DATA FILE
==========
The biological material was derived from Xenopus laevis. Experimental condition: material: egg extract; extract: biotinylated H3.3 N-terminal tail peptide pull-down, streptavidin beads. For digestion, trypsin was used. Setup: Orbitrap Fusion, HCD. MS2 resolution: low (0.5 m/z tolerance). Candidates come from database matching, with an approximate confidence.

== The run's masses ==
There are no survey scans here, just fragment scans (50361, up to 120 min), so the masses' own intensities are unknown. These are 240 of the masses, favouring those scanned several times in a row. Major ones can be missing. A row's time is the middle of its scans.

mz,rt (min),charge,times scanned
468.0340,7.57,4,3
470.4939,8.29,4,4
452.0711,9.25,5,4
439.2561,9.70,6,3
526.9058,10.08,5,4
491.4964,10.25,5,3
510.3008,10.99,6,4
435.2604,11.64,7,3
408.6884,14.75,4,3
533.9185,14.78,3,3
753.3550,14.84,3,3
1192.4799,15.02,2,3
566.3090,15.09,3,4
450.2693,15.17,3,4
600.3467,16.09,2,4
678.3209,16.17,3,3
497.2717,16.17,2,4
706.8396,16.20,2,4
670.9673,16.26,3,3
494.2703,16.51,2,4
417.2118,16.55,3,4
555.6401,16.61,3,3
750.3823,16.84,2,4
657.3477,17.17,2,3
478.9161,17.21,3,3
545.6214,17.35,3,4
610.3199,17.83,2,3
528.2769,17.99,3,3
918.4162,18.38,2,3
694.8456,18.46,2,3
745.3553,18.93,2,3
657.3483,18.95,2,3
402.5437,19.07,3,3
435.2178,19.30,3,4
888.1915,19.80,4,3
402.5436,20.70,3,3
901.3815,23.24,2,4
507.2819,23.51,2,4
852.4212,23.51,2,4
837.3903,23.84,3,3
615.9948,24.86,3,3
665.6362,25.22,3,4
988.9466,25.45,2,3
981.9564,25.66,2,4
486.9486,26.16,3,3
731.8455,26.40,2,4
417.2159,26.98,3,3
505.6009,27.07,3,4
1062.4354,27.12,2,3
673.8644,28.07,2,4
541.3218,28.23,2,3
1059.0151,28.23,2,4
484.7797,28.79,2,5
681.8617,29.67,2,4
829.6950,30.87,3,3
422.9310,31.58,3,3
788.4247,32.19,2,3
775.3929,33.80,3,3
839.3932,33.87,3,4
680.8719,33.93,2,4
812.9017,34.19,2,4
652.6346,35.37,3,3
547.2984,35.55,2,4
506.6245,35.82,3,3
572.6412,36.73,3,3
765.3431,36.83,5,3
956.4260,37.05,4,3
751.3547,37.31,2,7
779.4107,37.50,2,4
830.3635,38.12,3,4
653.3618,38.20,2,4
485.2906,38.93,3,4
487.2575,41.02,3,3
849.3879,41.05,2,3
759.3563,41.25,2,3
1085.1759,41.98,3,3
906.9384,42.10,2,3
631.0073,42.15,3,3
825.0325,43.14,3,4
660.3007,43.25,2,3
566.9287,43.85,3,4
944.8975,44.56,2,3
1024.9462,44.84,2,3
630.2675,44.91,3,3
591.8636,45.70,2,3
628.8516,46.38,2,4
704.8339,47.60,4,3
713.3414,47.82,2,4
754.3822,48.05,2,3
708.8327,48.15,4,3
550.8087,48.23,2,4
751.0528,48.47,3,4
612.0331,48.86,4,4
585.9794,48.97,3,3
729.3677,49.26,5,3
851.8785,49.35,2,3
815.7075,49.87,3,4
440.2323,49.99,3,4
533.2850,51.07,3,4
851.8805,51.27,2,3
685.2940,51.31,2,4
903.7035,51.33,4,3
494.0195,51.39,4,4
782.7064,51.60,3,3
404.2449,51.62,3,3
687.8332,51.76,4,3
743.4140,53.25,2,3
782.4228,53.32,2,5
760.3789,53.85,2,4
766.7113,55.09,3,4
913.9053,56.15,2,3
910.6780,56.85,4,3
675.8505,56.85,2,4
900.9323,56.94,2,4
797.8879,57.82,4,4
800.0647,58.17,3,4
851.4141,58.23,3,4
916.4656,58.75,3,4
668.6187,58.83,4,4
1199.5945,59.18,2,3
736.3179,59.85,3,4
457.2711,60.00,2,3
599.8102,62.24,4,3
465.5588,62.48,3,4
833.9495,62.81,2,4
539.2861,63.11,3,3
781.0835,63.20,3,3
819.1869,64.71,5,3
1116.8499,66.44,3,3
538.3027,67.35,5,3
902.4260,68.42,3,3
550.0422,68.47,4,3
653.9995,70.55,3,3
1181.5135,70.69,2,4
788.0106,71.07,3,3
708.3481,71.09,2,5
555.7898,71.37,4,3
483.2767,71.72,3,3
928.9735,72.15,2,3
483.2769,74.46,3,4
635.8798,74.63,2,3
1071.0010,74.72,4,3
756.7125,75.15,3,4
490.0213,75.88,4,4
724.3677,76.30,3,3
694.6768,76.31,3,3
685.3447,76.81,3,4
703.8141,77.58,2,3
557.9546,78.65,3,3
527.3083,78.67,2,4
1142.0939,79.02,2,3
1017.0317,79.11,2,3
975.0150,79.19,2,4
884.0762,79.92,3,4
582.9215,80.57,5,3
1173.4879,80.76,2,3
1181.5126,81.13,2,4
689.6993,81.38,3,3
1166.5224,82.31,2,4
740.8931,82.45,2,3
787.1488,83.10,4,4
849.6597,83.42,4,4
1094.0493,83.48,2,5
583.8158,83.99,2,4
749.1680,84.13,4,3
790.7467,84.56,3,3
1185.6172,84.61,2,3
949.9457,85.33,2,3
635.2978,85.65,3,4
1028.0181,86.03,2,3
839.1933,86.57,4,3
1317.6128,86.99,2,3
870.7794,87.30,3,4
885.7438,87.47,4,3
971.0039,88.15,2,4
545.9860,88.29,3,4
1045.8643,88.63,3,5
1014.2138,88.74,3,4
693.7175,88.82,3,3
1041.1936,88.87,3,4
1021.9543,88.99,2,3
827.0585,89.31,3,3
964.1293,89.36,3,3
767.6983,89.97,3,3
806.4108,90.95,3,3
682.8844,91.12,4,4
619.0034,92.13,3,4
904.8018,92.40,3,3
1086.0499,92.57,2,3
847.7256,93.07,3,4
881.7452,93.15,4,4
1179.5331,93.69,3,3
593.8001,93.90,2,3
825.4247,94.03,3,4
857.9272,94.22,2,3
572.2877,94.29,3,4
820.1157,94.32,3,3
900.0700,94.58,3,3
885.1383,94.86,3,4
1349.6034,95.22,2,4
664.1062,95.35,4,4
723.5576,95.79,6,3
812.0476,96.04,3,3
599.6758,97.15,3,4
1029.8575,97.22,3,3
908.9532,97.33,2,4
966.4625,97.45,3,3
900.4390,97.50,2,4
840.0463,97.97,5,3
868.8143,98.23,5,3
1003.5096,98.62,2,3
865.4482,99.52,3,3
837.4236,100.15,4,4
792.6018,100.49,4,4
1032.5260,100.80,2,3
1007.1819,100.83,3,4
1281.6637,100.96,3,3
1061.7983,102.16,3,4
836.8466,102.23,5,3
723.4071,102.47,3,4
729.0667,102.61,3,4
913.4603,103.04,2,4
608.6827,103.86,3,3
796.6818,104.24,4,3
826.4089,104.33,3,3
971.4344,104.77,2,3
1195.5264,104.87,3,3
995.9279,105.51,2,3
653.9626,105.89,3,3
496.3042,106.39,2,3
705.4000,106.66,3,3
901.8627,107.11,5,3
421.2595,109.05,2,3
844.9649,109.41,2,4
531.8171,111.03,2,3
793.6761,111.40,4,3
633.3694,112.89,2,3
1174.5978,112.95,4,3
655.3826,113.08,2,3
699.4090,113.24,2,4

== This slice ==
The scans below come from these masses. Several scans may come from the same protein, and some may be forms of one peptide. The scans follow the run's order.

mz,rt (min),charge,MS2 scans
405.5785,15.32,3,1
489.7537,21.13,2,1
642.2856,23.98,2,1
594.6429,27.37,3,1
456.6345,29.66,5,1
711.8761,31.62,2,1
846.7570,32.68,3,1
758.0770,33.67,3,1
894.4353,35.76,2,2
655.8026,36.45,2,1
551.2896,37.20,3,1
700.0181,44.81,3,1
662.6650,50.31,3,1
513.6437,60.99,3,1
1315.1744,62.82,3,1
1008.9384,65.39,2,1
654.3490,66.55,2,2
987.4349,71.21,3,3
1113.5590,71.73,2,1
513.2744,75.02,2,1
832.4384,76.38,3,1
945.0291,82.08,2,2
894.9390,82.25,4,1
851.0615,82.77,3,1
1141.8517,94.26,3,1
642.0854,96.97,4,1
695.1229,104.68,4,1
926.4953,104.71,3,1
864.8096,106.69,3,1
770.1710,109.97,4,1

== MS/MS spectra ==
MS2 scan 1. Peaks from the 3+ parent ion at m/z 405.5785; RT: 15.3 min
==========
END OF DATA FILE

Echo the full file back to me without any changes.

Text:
The biological material was derived from Xenopus laevis. Experimental condition: material: egg extract; extract: biotinylated H3.3 N-terminal tail peptide pull-down, streptavidin beads. For digestion, trypsin was used. Setup: Orbitrap Fusion, HCD. MS2 resolution: low (0.5 m/z tolerance). Candidates come from database matching, with an approximate confidence.

== The run's masses ==
There are no survey scans here, just fragment scans (50361, up to 120 min), so the masses' own intensities are unknown. These are 240 of the masses, favouring those scanned several times in a row. Major ones can be missing. A row's time is the middle of its scans.

mz,rt (min),charge,times scanned
468.0340,7.57,4,3
470.4939,8.29,4,4
452.0711,9.25,5,4
439.2561,9.70,6,3
526.9058,10.08,5,4
491.4964,10.25,5,3
510.3008,10.99,6,4
435.2604,11.64,7,3
408.6884,14.75,4,3
533.9185,14.78,3,3
753.3550,14.84,3,3
1192.4799,15.02,2,3
566.3090,15.09,3,4
450.2693,15.17,3,4
600.3467,16.09,2,4
678.3209,16.17,3,3
497.2717,16.17,2,4
706.8396,16.20,2,4
670.9673,16.26,3,3
494.2703,16.51,2,4
417.2118,16.55,3,4
555.6401,16.61,3,3
750.3823,16.84,2,4
657.3477,17.17,2,3
478.9161,17.21,3,3
545.6214,17.35,3,4
610.3199,17.83,2,3
528.2769,17.99,3,3
918.4162,18.38,2,3
694.8456,18.46,2,3
745.3553,18.93,2,3
657.3483,18.95,2,3
402.5437,19.07,3,3
435.2178,19.30,3,4
888.1915,19.80,4,3
402.5436,20.70,3,3
901.3815,23.24,2,4
507.2819,23.51,2,4
852.4212,23.51,2,4
837.3903,23.84,3,3
615.9948,24.86,3,3
665.6362,25.22,3,4
988.9466,25.45,2,3
981.9564,25.66,2,4
486.9486,26.16,3,3
731.8455,26.40,2,4
417.2159,26.98,3,3
505.6009,27.07,3,4
1062.4354,27.12,2,3
673.8644,28.07,2,4
541.3218,28.23,2,3
1059.0151,28.23,2,4
484.7797,28.79,2,5
681.8617,29.67,2,4
829.6950,30.87,3,3
422.9310,31.58,3,3
788.4247,32.19,2,3
775.3929,33.80,3,3
839.3932,33.87,3,4
680.8719,33.93,2,4
812.9017,34.19,2,4
652.6346,35.37,3,3
547.2984,35.55,2,4
506.6245,35.82,3,3
572.6412,36.73,3,3
765.3431,36.83,5,3
956.4260,37.05,4,3
751.3547,37.31,2,7
779.4107,37.50,2,4
830.3635,38.12,3,4
653.3618,38.20,2,4
485.2906,38.93,3,4
487.2575,41.02,3,3
849.3879,41.05,2,3
759.3563,41.25,2,3
1085.1759,41.98,3,3
906.9384,42.10,2,3
631.0073,42.15,3,3
825.0325,43.14,3,4
660.3007,43.25,2,3
566.9287,43.85,3,4
944.8975,44.56,2,3
1024.9462,44.84,2,3
630.2675,44.91,3,3
591.8636,45.70,2,3
628.8516,46.38,2,4
704.8339,47.60,4,3
713.3414,47.82,2,4
754.3822,48.05,2,3
708.8327,48.15,4,3
550.8087,48.23,2,4
751.0528,48.47,3,4
612.0331,48.86,4,4
585.9794,48.97,3,3
729.3677,49.26,5,3
851.8785,49.35,2,3
815.7075,49.87,3,4
440.2323,49.99,3,4
533.2850,51.07,3,4
851.8805,51.27,2,3
685.2940,51.31,2,4
903.7035,51.33,4,3
494.0195,51.39,4,4
782.7064,51.60,3,3
404.2449,51.62,3,3
687.8332,51.76,4,3
743.4140,53.25,2,3
782.4228,53.32,2,5
760.3789,53.85,2,4
766.7113,55.09,3,4
913.9053,56.15,2,3
910.6780,56.85,4,3
675.8505,56.85,2,4
900.9323,56.94,2,4
797.8879,57.82,4,4
800.0647,58.17,3,4
851.4141,58.23,3,4
916.4656,58.75,3,4
668.6187,58.83,4,4
1199.5945,59.18,2,3
736.3179,59.85,3,4
457.2711,60.00,2,3
599.8102,62.24,4,3
465.5588,62.48,3,4
833.9495,62.81,2,4
539.2861,63.11,3,3
781.0835,63.20,3,3
819.1869,64.71,5,3
1116.8499,66.44,3,3
538.3027,67.35,5,3
902.4260,68.42,3,3
550.0422,68.47,4,3
653.9995,70.55,3,3
1181.5135,70.69,2,4
788.0106,71.07,3,3
708.3481,71.09,2,5
555.7898,71.37,4,3
483.2767,71.72,3,3
928.9735,72.15,2,3
483.2769,74.46,3,4
635.8798,74.63,2,3
1071.0010,74.72,4,3
756.7125,75.15,3,4
490.0213,75.88,4,4
724.3677,76.30,3,3
694.6768,76.31,3,3
685.3447,76.81,3,4
703.8141,77.58,2,3
557.9546,78.65,3,3
527.3083,78.67,2,4
1142.0939,79.02,2,3
1017.0317,79.11,2,3
975.0150,79.19,2,4
884.0762,79.92,3,4
582.9215,80.57,5,3
1173.4879,80.76,2,3
1181.5126,81.13,2,4
689.6993,81.38,3,3
1166.5224,82.31,2,4
740.8931,82.45,2,3
787.1488,83.10,4,4
849.6597,83.42,4,4
1094.0493,83.48,2,5
583.8158,83.99,2,4
749.1680,84.13,4,3
790.7467,84.56,3,3
1185.6172,84.61,2,3
949.9457,85.33,2,3
635.2978,85.65,3,4
1028.0181,86.03,2,3
839.1933,86.57,4,3
1317.6128,86.99,2,3
870.7794,87.30,3,4
885.7438,87.47,4,3
971.0039,88.15,2,4
545.9860,88.29,3,4
1045.8643,88.63,3,5
1014.2138,88.74,3,4
693.7175,88.82,3,3
1041.1936,88.87,3,4
1021.9543,88.99,2,3
827.0585,89.31,3,3
964.1293,89.36,3,3
767.6983,89.97,3,3
806.4108,90.95,3,3
682.8844,91.12,4,4
619.0034,92.13,3,4
904.8018,92.40,3,3
1086.0499,92.57,2,3
847.7256,93.07,3,4
881.7452,93.15,4,4
1179.5331,93.69,3,3
593.8001,93.90,2,3
825.4247,94.03,3,4
857.9272,94.22,2,3
572.2877,94.29,3,4
820.1157,94.32,3,3
900.0700,94.58,3,3
885.1383,94.86,3,4
1349.6034,95.22,2,4
664.1062,95.35,4,4
723.5576,95.79,6,3
812.0476,96.04,3,3
599.6758,97.15,3,4
1029.8575,97.22,3,3
908.9532,97.33,2,4
966.4625,97.45,3,3
900.4390,97.50,2,4
840.0463,97.97,5,3
868.8143,98.23,5,3
1003.5096,98.62,2,3
865.4482,99.52,3,3
837.4236,100.15,4,4
792.6018,100.49,4,4
1032.5260,100.80,2,3
1007.1819,100.83,3,4
1281.6637,100.96,3,3
1061.7983,102.16,3,4
836.8466,102.23,5,3
723.4071,102.47,3,4
729.0667,102.61,3,4
913.4603,103.04,2,4
608.6827,103.86,3,3
796.6818,104.24,4,3
826.4089,104.33,3,3
971.4344,104.77,2,3
1195.5264,104.87,3,3
995.9279,105.51,2,3
653.9626,105.89,3,3
496.3042,106.39,2,3
705.4000,106.66,3,3
901.8627,107.11,5,3
421.2595,109.05,2,3
844.9649,109.41,2,4
531.8171,111.03,2,3
793.6761,111.40,4,3
633.3694,112.89,2,3
1174.5978,112.95,4,3
655.3826,113.08,2,3
699.4090,113.24,2,4

== This slice ==
The scans below come from these masses. Several scans may come from the same protein, and some may be forms of one peptide. The scans follow the run's order.

mz,rt (min),charge,MS2 scans
405.5785,15.32,3,1
489.7537,21.13,2,1
642.2856,23.98,2,1
594.6429,27.37,3,1
456.6345,29.66,5,1
711.8761,31.62,2,1
846.7570,32.68,3,1
758.0770,33.67,3,1
894.4353,35.76,2,2
655.8026,36.45,2,1
551.2896,37.20,3,1
700.0181,44.81,3,1
662.6650,50.31,3,1
513.6437,60.99,3,1
1315.1744,62.82,3,1
1008.9384,65.39,2,1
654.3490,66.55,2,2
987.4349,71.21,3,3
1113.5590,71.73,2,1
513.2744,75.02,2,1
832.4384,76.38,3,1
945.0291,82.08,2,2
894.9390,82.25,4,1
851.0615,82.77,3,1
1141.8517,94.26,3,1
642.0854,96.97,4,1
695.1229,104.68,4,1
926.4953,104.71,3,1
864.8096,106.69,3,1
770.1710,109.97,4,1

== MS/MS spectra ==
MS2 scan 1. Peaks from the 3+ parent ion at m/z 405.5785; RT: 15.3 min